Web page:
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Melvin: Cameron-Yanks deal is 'dead'

Melvin: Cameron-Yanks deal 'dead'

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MILWAUKEE -- As Brewers general manager Doug Melvin sees it, his trade talks with the Yankees are "dead."

"It's probably not going to happen," Melvin said.

What a change from a week ago at the Winter Meetings in Las Vegas, where Melvin and Yankees general manager Brian Cashman were close to swapping center fielders. The Yankees would have received Gold Glover and run-producer Mike Cameron, and the Brewers would have received a left-handed bat in Melky Cabrera, probably left-hander Kei Igawa and a bit of cost savings to pursue free agent pitching.

But Melvin and Cashman have not spoken since the morning of Dec. 11. That signaled a dead deal to Melvin.

"We all have followed the Jake Peavy saga and the Rafael Furcal saga," said Melvin, referring to the drawn-out trade talks regarding Peavy and Furcal's unsettled free-agent status. "People have to be careful when they phrase deals as, 'done.'

"While I felt that it was a possibility of getting [a trade with the Yankees] done, there was never a point that either of us said it was done. ... He had called me on an idea, and I got back to him with another idea, and we haven't heard from each other since. I assume what we're talking about is no longer alive, and that's fine. I'm not upset; that's just how deals are."

The Yankees have been busy since the end of the Meetings. They will introduce more than $240 million worth of free-agent pitching on Thursday when CC Sabathia and A.J. Burnett arrive in New York, and have also been linked to free-agent sluggers Mark Teixeira and Manny Ramirez in recent days.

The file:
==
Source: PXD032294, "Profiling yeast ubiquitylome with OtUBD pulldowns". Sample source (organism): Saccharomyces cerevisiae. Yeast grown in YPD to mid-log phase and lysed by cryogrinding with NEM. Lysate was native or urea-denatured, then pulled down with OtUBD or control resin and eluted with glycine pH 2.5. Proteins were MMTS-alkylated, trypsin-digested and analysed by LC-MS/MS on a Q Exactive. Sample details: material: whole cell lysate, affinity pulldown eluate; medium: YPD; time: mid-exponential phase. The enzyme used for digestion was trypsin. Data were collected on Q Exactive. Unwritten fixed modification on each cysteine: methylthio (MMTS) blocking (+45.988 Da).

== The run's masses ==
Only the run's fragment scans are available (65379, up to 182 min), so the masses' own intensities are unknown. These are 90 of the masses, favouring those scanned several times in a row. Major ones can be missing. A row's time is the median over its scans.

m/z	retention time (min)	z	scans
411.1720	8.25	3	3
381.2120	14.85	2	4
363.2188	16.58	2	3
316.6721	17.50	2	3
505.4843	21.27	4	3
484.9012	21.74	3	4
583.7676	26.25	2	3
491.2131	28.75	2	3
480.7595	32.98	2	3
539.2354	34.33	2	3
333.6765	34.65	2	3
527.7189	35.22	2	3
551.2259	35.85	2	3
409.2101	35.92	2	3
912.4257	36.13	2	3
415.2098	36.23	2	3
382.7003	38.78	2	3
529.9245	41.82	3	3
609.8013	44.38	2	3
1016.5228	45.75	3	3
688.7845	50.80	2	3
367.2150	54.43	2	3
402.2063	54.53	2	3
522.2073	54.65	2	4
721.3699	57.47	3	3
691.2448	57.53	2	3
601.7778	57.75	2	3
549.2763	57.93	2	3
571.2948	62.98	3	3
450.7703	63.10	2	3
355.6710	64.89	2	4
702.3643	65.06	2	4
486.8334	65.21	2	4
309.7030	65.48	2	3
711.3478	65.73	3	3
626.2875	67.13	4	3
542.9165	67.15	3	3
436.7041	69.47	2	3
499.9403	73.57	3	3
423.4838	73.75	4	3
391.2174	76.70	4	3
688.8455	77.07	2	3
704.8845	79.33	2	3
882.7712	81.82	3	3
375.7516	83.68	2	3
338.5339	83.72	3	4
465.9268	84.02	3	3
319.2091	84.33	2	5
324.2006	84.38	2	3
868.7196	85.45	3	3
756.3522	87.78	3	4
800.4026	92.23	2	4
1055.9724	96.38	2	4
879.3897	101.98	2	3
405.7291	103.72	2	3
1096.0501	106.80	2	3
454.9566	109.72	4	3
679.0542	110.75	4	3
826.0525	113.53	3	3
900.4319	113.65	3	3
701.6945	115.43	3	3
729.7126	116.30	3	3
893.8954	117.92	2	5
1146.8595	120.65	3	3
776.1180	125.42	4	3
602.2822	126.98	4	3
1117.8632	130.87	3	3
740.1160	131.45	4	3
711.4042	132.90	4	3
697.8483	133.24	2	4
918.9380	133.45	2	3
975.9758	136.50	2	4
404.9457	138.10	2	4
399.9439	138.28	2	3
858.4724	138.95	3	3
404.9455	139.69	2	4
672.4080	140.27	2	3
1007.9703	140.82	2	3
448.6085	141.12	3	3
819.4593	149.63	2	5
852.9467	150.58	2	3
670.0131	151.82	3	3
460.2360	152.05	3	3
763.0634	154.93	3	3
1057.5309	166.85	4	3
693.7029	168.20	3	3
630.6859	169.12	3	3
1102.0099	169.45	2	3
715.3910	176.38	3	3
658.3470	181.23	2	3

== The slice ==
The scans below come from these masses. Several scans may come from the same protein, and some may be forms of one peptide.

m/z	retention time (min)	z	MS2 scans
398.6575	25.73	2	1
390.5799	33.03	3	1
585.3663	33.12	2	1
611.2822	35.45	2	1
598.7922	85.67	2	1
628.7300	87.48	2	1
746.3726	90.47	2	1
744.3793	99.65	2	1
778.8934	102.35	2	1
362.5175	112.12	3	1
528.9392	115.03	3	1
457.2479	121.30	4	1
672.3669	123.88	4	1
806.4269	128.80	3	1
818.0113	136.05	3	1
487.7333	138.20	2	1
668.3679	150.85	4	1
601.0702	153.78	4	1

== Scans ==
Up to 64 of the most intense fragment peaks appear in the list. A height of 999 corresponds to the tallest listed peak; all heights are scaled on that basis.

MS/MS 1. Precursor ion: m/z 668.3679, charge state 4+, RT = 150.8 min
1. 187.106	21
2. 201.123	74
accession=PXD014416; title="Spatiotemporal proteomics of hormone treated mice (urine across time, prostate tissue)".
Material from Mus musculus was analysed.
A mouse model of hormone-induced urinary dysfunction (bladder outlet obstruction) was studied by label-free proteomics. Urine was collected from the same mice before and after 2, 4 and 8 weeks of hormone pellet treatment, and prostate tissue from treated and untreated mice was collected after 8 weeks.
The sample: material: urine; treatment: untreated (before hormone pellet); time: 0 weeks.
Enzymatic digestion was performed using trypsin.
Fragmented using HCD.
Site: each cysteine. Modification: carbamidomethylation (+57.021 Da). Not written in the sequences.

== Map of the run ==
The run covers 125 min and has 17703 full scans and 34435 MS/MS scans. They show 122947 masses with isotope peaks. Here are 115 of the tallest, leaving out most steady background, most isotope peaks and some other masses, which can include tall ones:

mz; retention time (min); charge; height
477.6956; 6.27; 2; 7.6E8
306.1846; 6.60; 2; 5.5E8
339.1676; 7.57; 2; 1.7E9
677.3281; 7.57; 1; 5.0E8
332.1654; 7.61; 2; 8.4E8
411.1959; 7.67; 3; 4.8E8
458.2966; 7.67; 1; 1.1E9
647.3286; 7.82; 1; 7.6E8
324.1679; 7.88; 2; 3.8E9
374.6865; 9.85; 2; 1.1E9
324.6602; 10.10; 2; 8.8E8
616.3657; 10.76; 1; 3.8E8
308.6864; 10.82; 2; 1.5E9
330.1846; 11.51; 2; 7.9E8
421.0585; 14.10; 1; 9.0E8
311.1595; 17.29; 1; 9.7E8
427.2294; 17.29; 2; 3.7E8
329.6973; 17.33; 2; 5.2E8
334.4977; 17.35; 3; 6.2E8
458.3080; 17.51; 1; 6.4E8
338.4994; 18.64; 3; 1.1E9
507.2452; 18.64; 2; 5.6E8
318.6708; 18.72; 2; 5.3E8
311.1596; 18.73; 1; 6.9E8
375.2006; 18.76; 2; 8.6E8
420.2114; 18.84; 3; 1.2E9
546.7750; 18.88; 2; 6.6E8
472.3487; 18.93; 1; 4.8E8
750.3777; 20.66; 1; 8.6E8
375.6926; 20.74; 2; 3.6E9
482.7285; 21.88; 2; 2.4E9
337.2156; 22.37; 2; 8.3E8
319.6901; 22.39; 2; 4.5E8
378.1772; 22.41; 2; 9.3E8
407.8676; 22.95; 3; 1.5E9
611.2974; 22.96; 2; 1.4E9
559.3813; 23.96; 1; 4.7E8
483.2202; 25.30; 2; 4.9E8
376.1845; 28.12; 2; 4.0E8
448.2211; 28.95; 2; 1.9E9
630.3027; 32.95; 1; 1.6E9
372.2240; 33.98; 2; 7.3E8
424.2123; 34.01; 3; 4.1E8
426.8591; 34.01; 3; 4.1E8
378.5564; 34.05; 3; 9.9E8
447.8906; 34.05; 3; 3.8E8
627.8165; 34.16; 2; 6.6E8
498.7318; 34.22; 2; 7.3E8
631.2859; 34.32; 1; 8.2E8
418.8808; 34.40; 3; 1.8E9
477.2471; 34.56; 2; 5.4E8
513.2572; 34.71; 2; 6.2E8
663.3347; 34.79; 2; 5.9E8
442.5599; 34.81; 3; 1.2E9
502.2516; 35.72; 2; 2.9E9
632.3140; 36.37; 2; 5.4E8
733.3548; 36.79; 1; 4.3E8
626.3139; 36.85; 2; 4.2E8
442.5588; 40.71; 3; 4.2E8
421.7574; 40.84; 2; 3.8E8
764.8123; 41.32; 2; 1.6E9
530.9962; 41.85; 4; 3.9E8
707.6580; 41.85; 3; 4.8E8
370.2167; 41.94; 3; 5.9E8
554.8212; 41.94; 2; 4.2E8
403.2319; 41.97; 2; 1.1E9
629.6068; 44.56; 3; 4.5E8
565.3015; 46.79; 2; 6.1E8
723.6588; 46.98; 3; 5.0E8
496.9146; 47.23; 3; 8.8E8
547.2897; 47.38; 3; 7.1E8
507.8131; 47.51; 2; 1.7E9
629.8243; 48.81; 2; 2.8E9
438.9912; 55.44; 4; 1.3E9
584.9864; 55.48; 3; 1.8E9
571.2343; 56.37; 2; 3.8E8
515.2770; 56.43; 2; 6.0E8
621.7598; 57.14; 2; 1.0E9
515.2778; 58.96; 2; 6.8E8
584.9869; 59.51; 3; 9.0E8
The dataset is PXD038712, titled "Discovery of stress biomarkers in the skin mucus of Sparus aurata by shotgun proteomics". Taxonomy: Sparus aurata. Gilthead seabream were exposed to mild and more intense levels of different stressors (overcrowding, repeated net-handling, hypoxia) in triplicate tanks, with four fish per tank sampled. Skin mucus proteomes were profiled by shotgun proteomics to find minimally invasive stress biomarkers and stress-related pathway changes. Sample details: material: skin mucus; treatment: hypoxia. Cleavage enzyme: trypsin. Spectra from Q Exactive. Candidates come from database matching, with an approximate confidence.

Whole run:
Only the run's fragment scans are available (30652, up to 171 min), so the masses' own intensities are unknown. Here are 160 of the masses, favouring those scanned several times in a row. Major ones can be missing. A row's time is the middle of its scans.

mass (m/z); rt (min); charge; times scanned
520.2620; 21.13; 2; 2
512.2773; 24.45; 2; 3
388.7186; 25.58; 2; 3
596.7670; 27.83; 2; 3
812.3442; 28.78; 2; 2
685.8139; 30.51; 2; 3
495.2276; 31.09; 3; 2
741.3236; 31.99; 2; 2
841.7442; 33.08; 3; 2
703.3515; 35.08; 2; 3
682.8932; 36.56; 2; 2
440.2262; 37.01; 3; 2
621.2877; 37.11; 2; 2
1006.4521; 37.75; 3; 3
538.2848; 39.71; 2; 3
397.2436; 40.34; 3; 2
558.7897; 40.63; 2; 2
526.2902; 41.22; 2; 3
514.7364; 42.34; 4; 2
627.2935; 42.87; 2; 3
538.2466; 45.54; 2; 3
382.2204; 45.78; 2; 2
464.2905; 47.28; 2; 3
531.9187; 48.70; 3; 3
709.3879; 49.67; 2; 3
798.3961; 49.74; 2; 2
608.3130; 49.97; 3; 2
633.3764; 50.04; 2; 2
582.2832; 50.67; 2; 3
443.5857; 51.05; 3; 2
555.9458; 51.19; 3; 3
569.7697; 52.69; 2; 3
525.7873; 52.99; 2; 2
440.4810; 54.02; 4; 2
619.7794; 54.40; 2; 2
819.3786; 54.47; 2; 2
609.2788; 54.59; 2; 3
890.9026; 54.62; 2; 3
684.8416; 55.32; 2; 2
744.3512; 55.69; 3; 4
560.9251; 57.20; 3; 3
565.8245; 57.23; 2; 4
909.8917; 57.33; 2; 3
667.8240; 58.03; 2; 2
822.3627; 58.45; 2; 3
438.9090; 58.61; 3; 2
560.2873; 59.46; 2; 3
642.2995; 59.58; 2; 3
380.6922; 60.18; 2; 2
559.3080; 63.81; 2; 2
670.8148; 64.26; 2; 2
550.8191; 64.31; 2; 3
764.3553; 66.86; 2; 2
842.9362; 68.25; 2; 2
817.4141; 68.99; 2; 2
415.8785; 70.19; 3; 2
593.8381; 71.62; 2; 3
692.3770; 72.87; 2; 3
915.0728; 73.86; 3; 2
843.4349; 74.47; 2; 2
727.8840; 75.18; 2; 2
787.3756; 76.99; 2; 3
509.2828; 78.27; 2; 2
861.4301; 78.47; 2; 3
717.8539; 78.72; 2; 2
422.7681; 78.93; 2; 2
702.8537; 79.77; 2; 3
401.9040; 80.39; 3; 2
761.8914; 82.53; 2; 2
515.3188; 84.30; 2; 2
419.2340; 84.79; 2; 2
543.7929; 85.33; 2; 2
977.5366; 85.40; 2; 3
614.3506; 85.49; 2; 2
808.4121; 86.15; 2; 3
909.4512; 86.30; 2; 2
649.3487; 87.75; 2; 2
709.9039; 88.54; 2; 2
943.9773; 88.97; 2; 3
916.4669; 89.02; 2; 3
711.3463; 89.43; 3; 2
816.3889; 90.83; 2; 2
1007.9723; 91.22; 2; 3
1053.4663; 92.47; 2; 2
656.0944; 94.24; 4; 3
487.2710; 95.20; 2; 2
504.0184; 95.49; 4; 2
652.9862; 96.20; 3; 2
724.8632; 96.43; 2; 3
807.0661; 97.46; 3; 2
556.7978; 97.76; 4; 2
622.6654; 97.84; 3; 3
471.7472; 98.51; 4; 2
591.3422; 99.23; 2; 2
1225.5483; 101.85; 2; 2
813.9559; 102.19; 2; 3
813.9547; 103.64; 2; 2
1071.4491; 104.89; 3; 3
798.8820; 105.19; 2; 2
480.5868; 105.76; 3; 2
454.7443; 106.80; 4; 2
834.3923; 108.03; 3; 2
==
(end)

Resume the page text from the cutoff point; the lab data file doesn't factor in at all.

So Melvin is prepared to open 2009 with Cameron in center field. The Brewers picked up his $10 million option for '09 in October.

"I'm happy to have Mike Cameron on our team," Melvin said. "He's a good teammate, he's a good influence on our club and he's still a good player. We're happy to have him here, and I want to make sure that he knows he's not a guy I'm shopping around to other teams. I think Mike Cameron is a very valuable ballplayer to have on a team that wants to try and win."

Melvin and Cashman are close, and Melvin said the events of the past week would not change that.

"I'm not going to call Brian, and Brian doesn't owe me a call, either," Melvin said. "They've got other things going on, and that's the way this stuff is. One day it can happen, and the next day it won't."

Melvin appears convinced that in this case, it won't. If the Yankees call to rekindle talks, Melvin said he isn't sure whether he's open to the idea anymore.

Cameron missed the first month of 2008 because of a 25-game suspension but was a productive player despite leading the Brewers in strikeouts. He contributed 25 home runs, 52 extra-base hits, 70 RBIs and 17 stolen bases in 120 games.

Assuming he is back in an all right-handed outfield, the Brewers will look for left-handed bats at other positions. Melvin may have to settle for a part-time player to platoon at certain spots, possibly in the outfield, where the Brewers also have Tony Gwynn Jr.

Hot Stove
Melvin also presses on in his search for pitching. The highest-profiled free agent still of interest to Milwaukee is former Rockies closer Brian Fuentes, and while Melvin said he has spoken with agent Rick Thurman about Fuentes since returning from Las Vegas, Melvin wouldn't say whether the Brewers had extended an offer.

The Cardinals reportedly offered Fuentes a two-year deal on Wednesday. Melvin got the sense from Thurman that Fuentes wants a three-year commitment.

Adam McCalvy is a reporter for MLB.com. This story was not subject to the approval of Major League Baseball or its clubs.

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